Opinion: The George Washington Bridge’s Revamped Bike-Ped Paths are Not Enough
The Port Authority of New York and New Jersey has finished renovations of the George Washington Bridge’s rebranded “NorthWalk,” which has been closed since 2017 as part of its $1.9-billion program to Restore the George. But it’s not enough and cyclists and pedestrians will still be at risk.
Walkers, runners, bicyclists and people using assisted mobility will of course flock to use it. By eliminating stairs and constructing ramps on both sides of the bridge, the Port Authority is bringing the path into compliance with the Americans with Disabilities Act. By adding “gathering and viewing” areas, it is enhancing it as a destination for sightseers. The South Path, which now serves as a narrow shared path for pedestrians and cyclists, will close for renovation once NorthWalk is open.
Initial photos are quite stunning:
The Port Authority’s decade-old decision to keep both mile-long paths at a seven-foot width will result in facilities that can’t safely accommodate current traffic — let alone support and encourage growth. The agency could have widened both paths to 14 feet by cantilevering them out past the existing structure — an idea depicted in contemporaneous design drawings. This would also conform them to current national standards for a bikeway set by the American Association of State Highway and Transportation Officials.
In 2013, the Port Authority priced the job at $90 million ($45 million per side), but decided against it. It since has declined to include any funds in subsequent capital plans despite widespread support and the fact that the George is the sole bikeable Hudson crossing for 10 million residents of New York City and North Jersey.
Our group, Complete George, proposed putting 10-foot exclusive bike paths with anti-suicide barriers on each side of the bridge — set below the existing paths to preserve the pedestrians’ view. But that plan was rejected as well.
The numbers of cyclists needed to justify expansion existed even before the current bike boom. A 2015 traffic study by the city Department of Transportation found peak daily use of 3,700 cyclists, exceeding the Queensboro and Brooklyn bridges at the time.
MAIN STORY: WHAT’S THE NEW PATH LIKE? WE WERE THERE
Allowing lots of cyclists and pedestrians to interact on a too-narrow path will have predictable results: crashes. As the agency conceded in its 2017 Bicycle Master Plan, “39 cyclist-related accidents [sic] were reported on or in the vicinity of the GWB between 2010 and 2016.”
Meanwhile, the public’s embrace of biking and walking has surged. Regional transit agencies — including the Port Authority — have paced the trend with far-sighted designs complying with national standards that accommodate safe use, induce demand and, critically, insulate the operators from liability.
- The Port Authority’s renovated Bayonne Bridge, for example, includes a 12-foot bikeway that opened in 2019, and the Goethals Bridge between New Jersey and Staten Island got a 10-foot bike path with its replacement in 2020. Both bikeways now facilitate one-hour commutes to Lower Manhattan.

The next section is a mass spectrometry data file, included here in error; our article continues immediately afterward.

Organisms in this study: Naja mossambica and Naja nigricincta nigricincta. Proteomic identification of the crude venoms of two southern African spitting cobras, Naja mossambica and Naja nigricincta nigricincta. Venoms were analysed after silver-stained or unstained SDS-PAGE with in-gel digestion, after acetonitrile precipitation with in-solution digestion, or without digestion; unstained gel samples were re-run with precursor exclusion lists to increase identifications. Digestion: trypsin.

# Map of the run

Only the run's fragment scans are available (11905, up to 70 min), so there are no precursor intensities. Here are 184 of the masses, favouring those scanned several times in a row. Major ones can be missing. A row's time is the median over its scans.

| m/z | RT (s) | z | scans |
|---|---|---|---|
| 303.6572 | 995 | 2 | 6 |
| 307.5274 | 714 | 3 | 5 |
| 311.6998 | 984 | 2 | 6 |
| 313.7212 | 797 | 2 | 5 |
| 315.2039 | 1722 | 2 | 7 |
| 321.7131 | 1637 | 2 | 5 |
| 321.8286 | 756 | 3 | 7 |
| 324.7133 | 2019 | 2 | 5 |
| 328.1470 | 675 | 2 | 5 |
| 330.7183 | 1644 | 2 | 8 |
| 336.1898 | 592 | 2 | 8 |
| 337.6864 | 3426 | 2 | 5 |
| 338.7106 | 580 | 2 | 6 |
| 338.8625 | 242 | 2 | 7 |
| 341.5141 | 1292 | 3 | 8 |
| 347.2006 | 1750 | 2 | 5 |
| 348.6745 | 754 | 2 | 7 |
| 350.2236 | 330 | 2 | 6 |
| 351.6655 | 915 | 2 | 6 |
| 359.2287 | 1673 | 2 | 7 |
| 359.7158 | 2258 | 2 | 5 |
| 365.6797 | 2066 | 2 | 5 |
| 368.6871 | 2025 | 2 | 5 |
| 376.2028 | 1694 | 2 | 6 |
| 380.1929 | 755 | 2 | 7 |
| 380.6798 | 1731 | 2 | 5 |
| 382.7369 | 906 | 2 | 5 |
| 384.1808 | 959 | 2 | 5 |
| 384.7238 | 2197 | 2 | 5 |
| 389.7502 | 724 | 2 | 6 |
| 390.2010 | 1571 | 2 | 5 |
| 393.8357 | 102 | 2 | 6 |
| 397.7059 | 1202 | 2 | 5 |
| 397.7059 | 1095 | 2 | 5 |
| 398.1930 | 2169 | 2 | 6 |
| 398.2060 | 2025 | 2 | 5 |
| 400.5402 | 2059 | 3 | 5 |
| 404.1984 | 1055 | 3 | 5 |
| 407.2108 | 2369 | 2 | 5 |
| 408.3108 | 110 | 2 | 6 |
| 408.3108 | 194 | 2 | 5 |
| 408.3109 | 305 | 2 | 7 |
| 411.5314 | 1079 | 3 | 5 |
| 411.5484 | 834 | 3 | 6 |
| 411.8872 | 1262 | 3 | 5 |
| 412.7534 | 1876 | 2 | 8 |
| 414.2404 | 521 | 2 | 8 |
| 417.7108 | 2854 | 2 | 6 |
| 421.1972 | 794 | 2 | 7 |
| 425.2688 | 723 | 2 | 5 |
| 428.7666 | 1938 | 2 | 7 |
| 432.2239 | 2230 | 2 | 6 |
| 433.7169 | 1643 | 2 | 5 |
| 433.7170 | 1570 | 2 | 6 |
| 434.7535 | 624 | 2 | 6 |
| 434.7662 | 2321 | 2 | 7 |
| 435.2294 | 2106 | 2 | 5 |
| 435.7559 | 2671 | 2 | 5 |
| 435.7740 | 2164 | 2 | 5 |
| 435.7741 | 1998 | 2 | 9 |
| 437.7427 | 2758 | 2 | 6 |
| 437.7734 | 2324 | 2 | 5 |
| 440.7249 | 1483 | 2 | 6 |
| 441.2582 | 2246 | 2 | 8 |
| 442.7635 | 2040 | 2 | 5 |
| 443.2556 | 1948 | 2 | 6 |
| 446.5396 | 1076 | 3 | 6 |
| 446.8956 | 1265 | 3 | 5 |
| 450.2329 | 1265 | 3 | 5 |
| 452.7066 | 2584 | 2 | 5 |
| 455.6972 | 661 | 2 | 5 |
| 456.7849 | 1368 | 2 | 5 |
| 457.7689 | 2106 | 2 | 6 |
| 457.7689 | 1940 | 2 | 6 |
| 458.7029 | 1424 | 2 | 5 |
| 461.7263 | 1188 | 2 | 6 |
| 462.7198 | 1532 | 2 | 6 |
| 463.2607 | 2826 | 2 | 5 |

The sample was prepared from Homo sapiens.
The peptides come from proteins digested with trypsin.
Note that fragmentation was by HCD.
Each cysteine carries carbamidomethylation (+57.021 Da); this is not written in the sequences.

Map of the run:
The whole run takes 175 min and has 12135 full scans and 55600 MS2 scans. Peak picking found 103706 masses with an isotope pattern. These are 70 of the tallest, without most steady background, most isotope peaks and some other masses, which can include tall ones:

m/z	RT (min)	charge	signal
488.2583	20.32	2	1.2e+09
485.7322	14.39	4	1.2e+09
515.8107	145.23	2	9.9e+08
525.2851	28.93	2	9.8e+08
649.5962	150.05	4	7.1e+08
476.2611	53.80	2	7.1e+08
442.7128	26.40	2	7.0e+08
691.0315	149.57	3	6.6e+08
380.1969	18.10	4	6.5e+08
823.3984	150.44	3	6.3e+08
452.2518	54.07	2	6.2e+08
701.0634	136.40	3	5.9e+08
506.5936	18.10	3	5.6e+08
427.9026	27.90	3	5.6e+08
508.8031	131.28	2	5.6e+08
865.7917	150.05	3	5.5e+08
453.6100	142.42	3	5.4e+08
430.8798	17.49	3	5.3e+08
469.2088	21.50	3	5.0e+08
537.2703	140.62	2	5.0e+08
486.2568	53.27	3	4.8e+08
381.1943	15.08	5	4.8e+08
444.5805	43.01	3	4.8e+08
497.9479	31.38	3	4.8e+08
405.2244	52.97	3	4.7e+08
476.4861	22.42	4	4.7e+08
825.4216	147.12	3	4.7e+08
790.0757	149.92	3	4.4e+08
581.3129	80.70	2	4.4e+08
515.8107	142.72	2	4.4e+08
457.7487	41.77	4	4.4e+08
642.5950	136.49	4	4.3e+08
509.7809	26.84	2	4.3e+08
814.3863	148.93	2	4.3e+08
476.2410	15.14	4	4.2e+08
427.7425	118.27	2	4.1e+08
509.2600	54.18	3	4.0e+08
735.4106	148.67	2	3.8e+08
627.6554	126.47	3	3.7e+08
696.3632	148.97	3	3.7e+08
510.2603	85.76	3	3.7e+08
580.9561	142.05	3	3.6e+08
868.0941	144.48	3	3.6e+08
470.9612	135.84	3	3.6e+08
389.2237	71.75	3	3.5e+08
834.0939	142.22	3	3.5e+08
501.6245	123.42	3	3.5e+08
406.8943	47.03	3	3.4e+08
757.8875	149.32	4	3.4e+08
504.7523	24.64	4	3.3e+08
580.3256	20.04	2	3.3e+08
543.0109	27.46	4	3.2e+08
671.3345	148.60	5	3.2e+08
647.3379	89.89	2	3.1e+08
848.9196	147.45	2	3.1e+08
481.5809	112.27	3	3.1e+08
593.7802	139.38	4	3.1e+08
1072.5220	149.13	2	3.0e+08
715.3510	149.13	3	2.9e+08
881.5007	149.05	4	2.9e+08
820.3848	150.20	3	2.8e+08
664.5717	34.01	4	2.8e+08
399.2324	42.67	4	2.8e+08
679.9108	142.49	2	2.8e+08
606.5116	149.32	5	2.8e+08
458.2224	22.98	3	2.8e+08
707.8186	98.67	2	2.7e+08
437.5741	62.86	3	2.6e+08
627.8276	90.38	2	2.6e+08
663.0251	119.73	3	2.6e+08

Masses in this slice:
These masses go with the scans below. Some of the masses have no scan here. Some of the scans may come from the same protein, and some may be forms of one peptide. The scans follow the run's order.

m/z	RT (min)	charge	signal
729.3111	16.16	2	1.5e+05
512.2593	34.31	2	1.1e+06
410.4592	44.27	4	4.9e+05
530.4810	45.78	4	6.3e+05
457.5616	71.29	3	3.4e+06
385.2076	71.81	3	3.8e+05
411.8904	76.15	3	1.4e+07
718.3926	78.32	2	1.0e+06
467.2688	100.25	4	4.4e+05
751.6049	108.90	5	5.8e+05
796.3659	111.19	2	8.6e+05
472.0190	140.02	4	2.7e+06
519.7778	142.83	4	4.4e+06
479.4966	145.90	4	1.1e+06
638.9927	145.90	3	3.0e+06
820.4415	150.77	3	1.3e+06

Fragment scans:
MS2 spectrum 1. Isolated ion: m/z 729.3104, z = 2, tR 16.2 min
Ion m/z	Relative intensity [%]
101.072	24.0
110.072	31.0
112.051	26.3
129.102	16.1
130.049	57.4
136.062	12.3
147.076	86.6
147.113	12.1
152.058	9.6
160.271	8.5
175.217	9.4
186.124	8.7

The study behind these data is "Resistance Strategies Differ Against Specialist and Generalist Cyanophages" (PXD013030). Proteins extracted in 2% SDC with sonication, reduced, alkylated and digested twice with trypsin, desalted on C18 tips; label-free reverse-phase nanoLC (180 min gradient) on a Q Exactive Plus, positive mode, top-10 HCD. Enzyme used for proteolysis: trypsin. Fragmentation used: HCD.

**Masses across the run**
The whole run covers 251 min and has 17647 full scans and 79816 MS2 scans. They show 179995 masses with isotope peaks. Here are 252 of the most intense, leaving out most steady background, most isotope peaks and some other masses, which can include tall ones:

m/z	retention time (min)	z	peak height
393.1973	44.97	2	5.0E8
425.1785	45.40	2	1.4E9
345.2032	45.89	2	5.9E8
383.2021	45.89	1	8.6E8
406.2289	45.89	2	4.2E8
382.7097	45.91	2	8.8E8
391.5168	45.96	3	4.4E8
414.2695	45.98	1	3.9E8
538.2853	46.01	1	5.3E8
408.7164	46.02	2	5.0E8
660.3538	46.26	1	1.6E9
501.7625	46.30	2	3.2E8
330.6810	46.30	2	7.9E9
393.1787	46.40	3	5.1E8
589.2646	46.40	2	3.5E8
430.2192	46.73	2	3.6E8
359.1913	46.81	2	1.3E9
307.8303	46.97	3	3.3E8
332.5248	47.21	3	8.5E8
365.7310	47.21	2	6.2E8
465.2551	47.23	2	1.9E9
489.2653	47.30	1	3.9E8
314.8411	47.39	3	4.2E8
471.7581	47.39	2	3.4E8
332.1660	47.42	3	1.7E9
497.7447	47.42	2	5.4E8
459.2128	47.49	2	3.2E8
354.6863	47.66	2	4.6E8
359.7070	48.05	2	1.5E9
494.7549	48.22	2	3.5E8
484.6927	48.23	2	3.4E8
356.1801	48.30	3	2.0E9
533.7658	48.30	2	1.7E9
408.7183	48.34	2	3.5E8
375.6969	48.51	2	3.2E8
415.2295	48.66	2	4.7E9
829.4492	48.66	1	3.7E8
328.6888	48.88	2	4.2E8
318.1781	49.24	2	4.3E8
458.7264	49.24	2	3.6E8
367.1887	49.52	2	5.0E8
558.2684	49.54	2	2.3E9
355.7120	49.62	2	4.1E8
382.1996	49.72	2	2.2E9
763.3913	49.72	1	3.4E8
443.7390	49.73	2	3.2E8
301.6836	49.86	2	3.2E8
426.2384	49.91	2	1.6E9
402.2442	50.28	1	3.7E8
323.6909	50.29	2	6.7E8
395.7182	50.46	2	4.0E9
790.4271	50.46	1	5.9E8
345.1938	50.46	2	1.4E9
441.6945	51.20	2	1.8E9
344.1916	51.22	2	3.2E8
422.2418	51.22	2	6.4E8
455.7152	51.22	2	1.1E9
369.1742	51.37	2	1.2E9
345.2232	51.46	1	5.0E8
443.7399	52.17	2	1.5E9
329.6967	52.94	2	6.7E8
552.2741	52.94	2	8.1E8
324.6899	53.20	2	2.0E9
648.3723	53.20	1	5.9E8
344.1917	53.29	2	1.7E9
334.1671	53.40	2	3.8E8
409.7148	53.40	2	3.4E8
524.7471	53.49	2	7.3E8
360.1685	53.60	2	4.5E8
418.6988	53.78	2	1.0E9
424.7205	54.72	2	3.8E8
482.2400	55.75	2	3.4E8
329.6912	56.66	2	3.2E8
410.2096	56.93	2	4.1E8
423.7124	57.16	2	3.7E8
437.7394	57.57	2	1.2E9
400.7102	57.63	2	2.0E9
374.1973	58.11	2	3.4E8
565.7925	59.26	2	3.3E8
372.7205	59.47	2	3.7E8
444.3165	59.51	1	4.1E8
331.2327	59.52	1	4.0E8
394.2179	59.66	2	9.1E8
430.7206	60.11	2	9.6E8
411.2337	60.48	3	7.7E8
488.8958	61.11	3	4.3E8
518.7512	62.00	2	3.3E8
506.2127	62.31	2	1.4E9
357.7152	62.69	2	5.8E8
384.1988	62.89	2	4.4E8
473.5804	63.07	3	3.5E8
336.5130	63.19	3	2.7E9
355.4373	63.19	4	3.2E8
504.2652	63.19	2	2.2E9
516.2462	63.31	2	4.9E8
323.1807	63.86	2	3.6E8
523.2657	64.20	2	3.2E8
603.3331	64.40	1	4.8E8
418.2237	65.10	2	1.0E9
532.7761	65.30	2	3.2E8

- Cyclists and pedestrians can spread out on a 20-foot-wide facility on the Kosciuszko Bridge between Brooklyn and Queens, built in 2019 courtesy of the state DOT.
- They also now enjoy the magnificent view from Mario Cuomo Bridge on a 12-foot, shared-use path that opened in 2020, thanks to the New York State Thruway Authority (though some people view even 12 feet as too narrow).
- In September, 2021 the city DOT repurposed a car lane across the Brooklyn Bridge in order to alleviate perennial conflicts between cyclists and tourists. And it committed to double bike-ped capacity across the Ed Koch/Queensboro.
- In 2023, the Metropolitan Transportation Authority put forth plans to extend bike access across its seven bridges.
Moreover, use of e-bikes, scooters and personal-mobility devices has surged in recent years. And municipalities around the world are embracing them as a means to reduce congestion and cut greenhouse emissions from transportation. But these devices depend on wide, modern infrastructure that enables their safe operation alongside non-assisted bikes and pedestrians.
Despite the NorthWalk’s rebranding, the PA insists that it will not require cyclists to dismount and walk the one-mile span. And when the SouthWalk is restored in four years, it will be used for pedestrians, while cyclists will be directed to the NorthWalk.
However, the Port Authority told Manhattan Community Board 12 Traffic & Transportation Committee in March 2021 that both sides will be available to pedestrians and cyclists. So It’s unclear how much effort the PA will put into enforcement.
None of this alters the fact that the NorthWalk on its own is manifestly inadequate as a bikeway. And that the two-path configuration the PA envisions as a permanent solution will still put pedestrians and cyclists at risk.
Ultimately, if the Port Authority can’t be prevailed upon to self-fund the project, then the states should pick up the tab. The now-$60 million cost to widen the remaining South Path would a bargain compared to the $400 million it cost to include a path on the Cuomo bridge.
Neile Weissman heads up Complete George — two hundred organizations, communities and elected officials who’ve called on the Port Authority to widen the paths across the George Washington Bridge.